So it’s like it’s free as well to promote yourself, even though people complain about, oh it’s not really good anymore, you can’t do this. It’s actually free promotion and we’ve never had that before in life. Companies are spending a tenth on their advertising and getting double the hit that they’d get on a TV advert. So it’s like that’s… for me it’s essential you got to be on all the platforms whether it’s written, whether its video or voice or whatever. If you’re trying to promote yourself that is and sending your message out there.

I think it’s really important for race drivers and I’ve got a few drivers now three or four that have actually got race seats or big sponsorship deals or sponsorship products supply in just because they’ve got a lot of followers. So it’s giving them an income stream and some of them are on Twitch nowadays which is obviously just you streaming on the video game. And they’re making thousands a week [crosstalk 0:19:17] how the hell? You can just create money now but people are loving it. They’re providing value for [crosstalk0:19:25:0] sorry?

Where was this back in the day?

I know. Yeah, now it’s like there’s no excuse to not earn cash.

Yeah. And so do you with your podcast just stream on YouTube and then repurpose across the platform or do you have different contents for each of the platforms?

I do. I kind of speak to LinkedIn a little bit different. So to be a little bit more of a, this is a business lesson that we can take from. But normally it’s just, it’s YouTube and then I’ll take clips from tat. So record it, post up on YouTube take clips and put it around. But yeah I’d say YouTube is number one for me. And then Instagram and then Instagram is linked to Facebook so it pretty much goes there as well. I think Twitter is last ta the minute on my priority. TikTok is another one that’s coming up, but they’ve all got different… obviously you have to shoot in this, portrait or landscape where you kind of [inaudible 0:20:20] over here. So it become a full time job as you know.

Any advice for those drivers that are introverts and that’s spoken for about them having to speak in front of the media obviously doing video rec for social media content as well. We can one say, training obviously to be part of it and do you have any advice for those kind of drivers?

Number one, realize that it’s essential. If people haven’t heard of you, they won’t pick up the phone to offer you a drive because you just can’t…you can’t really peacock in the sport very well when you’re in the grid of 30, it’s so hard to strand out unless you’re winning. And if you’re not winning then you’ve got to be a profile elsewhere. And if you’re not really injecting emotion in people that are watching you, they’ll switch off and they just don’t really care about you, but that’s just the way it is.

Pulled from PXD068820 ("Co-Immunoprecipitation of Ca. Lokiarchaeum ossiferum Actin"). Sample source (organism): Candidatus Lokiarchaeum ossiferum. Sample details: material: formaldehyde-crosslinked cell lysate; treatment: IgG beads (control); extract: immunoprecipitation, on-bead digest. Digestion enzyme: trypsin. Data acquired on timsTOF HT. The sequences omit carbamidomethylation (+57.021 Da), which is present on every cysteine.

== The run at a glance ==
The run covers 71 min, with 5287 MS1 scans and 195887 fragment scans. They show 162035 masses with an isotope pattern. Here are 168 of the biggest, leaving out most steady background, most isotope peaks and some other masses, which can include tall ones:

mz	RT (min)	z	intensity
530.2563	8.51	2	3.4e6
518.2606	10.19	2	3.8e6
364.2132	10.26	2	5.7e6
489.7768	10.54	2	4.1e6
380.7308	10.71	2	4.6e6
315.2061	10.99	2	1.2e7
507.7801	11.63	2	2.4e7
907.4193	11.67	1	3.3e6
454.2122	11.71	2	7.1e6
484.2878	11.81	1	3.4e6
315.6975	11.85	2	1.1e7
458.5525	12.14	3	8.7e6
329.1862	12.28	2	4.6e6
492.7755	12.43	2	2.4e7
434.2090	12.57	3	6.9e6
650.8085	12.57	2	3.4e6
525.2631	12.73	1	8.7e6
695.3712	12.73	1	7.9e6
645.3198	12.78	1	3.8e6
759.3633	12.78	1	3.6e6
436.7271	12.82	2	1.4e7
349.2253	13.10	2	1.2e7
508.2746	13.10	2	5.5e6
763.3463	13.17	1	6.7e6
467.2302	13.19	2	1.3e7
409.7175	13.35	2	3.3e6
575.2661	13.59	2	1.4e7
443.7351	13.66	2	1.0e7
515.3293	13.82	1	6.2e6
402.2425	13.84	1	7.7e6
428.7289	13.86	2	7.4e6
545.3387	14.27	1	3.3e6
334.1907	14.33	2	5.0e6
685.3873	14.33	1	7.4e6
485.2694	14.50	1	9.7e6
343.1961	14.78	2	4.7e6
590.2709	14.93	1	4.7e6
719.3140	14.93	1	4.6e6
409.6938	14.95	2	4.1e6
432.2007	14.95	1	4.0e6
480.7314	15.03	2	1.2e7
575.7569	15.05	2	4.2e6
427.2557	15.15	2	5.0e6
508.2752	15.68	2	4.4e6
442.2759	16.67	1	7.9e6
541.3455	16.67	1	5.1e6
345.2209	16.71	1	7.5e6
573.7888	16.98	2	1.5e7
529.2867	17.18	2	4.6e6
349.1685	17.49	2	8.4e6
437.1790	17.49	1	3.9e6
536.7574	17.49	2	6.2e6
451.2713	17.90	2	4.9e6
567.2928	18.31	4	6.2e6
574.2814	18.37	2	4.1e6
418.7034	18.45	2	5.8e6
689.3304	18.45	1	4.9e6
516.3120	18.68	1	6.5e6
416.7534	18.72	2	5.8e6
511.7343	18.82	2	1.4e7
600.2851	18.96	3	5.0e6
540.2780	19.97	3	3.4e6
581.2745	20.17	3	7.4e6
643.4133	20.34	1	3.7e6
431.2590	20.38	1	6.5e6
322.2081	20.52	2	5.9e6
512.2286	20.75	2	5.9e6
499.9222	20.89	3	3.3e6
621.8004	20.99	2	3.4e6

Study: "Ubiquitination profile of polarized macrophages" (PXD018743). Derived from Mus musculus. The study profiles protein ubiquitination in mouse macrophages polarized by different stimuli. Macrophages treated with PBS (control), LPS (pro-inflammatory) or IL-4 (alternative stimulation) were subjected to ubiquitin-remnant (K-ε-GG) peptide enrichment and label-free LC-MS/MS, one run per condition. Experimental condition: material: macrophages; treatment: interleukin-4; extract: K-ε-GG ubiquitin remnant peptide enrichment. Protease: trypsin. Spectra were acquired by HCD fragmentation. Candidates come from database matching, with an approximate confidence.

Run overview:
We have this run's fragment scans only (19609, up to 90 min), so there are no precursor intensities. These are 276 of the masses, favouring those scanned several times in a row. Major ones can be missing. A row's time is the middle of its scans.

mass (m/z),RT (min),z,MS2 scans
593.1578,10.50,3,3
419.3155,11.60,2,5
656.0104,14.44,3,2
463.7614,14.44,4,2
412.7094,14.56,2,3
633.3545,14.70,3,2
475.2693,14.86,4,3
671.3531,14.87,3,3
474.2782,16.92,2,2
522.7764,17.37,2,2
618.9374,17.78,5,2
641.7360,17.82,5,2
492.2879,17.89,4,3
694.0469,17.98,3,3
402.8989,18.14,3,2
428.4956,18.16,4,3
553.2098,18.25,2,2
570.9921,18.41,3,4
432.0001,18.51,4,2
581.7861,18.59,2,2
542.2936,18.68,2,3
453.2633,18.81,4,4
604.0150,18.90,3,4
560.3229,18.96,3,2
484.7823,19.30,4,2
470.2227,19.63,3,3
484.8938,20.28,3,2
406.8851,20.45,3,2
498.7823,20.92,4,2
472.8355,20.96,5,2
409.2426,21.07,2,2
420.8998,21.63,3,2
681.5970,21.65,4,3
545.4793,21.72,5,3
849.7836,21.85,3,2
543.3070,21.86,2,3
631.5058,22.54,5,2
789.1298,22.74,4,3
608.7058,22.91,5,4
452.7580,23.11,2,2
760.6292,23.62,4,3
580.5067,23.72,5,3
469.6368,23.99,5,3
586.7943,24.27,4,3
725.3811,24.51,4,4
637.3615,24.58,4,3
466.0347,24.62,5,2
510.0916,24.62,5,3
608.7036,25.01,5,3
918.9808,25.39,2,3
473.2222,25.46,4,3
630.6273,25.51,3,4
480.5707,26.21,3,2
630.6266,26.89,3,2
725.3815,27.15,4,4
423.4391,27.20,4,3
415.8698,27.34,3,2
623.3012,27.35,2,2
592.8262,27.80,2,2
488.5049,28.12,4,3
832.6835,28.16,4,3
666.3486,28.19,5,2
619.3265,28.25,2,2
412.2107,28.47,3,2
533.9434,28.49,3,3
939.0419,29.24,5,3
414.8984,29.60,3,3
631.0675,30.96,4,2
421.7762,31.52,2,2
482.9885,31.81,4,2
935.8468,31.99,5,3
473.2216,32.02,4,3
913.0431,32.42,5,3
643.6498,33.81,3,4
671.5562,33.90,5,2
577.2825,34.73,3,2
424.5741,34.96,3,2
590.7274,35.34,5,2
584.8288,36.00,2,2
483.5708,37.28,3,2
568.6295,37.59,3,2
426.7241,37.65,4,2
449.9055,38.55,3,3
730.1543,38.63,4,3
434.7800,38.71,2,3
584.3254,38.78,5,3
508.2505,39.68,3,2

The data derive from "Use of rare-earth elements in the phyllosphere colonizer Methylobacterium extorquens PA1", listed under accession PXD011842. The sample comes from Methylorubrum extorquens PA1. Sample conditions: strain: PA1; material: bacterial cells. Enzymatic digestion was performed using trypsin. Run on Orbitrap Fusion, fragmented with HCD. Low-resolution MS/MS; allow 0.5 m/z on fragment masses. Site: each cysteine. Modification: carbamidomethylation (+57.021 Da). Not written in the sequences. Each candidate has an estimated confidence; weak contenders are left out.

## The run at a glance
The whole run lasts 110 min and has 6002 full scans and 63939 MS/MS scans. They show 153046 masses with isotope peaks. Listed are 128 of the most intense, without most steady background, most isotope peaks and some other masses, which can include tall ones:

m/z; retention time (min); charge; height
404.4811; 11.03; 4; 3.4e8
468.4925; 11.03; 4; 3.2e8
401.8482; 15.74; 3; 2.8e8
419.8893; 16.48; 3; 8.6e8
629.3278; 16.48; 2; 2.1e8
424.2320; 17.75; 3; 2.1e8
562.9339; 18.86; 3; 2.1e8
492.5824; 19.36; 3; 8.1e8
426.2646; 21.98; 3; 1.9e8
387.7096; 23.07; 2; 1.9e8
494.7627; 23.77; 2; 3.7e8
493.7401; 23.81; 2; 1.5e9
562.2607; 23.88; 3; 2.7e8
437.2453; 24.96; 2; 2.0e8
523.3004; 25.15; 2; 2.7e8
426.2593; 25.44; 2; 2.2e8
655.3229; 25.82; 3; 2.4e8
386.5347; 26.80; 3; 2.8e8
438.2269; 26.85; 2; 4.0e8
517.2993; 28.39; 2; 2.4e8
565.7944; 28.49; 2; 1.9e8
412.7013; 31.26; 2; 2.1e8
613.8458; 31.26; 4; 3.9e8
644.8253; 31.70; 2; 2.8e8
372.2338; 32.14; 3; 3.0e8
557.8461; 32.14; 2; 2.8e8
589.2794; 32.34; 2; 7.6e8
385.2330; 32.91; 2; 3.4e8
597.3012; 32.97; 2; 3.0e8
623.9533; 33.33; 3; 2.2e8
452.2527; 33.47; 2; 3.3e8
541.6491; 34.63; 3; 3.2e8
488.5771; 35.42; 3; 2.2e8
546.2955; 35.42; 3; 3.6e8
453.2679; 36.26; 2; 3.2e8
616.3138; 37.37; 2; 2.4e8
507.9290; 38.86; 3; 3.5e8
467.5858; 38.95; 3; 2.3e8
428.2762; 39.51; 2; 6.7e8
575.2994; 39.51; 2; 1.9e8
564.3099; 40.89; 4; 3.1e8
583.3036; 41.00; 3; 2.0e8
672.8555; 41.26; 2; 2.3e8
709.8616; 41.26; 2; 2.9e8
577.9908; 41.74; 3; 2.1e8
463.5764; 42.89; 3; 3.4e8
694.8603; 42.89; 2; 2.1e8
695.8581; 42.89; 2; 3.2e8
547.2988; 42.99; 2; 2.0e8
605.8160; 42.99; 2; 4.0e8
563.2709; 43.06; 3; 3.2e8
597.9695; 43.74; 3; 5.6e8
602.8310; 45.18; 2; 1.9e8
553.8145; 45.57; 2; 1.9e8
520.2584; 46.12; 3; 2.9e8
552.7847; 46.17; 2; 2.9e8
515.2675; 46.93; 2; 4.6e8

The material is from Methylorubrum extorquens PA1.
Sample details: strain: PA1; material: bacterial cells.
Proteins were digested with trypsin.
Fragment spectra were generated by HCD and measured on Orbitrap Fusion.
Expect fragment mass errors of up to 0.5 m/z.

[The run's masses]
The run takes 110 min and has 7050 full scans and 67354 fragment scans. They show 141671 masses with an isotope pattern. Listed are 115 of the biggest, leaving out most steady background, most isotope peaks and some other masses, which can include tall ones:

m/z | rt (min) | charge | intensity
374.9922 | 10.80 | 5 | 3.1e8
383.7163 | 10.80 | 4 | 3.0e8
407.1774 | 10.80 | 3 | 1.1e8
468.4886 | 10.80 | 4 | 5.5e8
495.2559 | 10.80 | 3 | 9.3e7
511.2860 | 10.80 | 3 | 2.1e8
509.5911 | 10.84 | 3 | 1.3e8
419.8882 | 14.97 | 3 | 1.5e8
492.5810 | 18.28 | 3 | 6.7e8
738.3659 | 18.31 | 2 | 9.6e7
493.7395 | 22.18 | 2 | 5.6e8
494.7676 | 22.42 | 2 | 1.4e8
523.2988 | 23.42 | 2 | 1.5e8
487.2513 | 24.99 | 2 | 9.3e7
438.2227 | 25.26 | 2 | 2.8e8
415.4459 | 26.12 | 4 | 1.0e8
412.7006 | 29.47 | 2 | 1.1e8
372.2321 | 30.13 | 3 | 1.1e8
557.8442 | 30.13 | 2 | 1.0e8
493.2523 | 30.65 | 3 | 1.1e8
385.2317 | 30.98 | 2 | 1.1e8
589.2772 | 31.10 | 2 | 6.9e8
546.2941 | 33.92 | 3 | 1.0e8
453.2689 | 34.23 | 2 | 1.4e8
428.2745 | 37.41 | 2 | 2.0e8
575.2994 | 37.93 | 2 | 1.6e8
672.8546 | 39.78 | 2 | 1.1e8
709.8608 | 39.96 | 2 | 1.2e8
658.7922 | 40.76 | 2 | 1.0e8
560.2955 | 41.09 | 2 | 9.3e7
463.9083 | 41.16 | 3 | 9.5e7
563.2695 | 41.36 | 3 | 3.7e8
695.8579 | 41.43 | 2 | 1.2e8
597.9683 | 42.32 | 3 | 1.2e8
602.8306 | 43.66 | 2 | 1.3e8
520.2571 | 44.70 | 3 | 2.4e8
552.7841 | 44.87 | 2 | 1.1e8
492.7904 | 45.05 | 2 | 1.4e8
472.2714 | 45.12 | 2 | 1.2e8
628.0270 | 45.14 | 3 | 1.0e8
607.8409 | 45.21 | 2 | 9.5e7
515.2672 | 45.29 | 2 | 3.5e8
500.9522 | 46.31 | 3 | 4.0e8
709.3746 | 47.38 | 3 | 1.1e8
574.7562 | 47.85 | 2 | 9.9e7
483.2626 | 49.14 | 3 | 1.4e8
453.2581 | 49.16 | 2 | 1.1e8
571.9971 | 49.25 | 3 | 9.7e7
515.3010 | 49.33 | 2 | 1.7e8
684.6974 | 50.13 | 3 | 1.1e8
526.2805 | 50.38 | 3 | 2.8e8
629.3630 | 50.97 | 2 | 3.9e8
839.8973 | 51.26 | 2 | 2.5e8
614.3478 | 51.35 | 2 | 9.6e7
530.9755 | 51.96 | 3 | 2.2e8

And every big sports person I’d say was a personality, sorry everywhere it’s a bit of a wire thing. Most of them like you think of the Mohammed Ali’s and even Connor McGregor, it’s their mouths that sort of puts them on the pedestal and then I back it up with their skills obviously. But  if they were just quiet introverted  but pretty damn good at boxing they wouldn’t be anywhere near the person they were.[crosstalk 0:21:37] and you don’t have to think about  what can I create today, its literally just document what you’re doing today.

I’m going to the gym. It’s boring as hell but at least it’s something. I just had a sponsorship meeting that bummed completely. I said the wrong thing I was nervous. If someone put that up that would really… you know people are being gauged in the journey then. So it’s like a video diary that’s online I think if you do that that could be a nice way of doing it. And just photos, it doesn’t have to be video if you don’t think you’re very good in video, fine.

Yeah, that’s why I always encourage [inaudible 0:22:13] is that even they can just be the voice over to start off with. And having those still images or having the video, oh this is me at the gym that’s my [inaudible 0:22:22] 20 kilos or I have done 20 kilos by just trying to improve their confidence.

 I mean everyone is obviously different. Do you think that for the drivers that we’ve just spoken about that are on introverted scale that aren’t necessarily on I guess more flamboyant. Those, do you think that from the social media perspectives that their interest other than racing become super important then so when they’re scuba diving whether its sky diving, reading, the stock market. Does that certainly take on a whole heap of different importance?

Yeah, I never thought about it before, but that’s a really good point. Its showing a different side to you isn’t it? And these other things that you are passionate about and if you can talk about it then, yeah you do it. And you never know what part of strings that could pull on. And if a sponsor sees that you’re interested in their area a swell there’s a nice cross over. You never know where it could go from there. So yeah I think, adding a bit of color into the picture and all of that is good.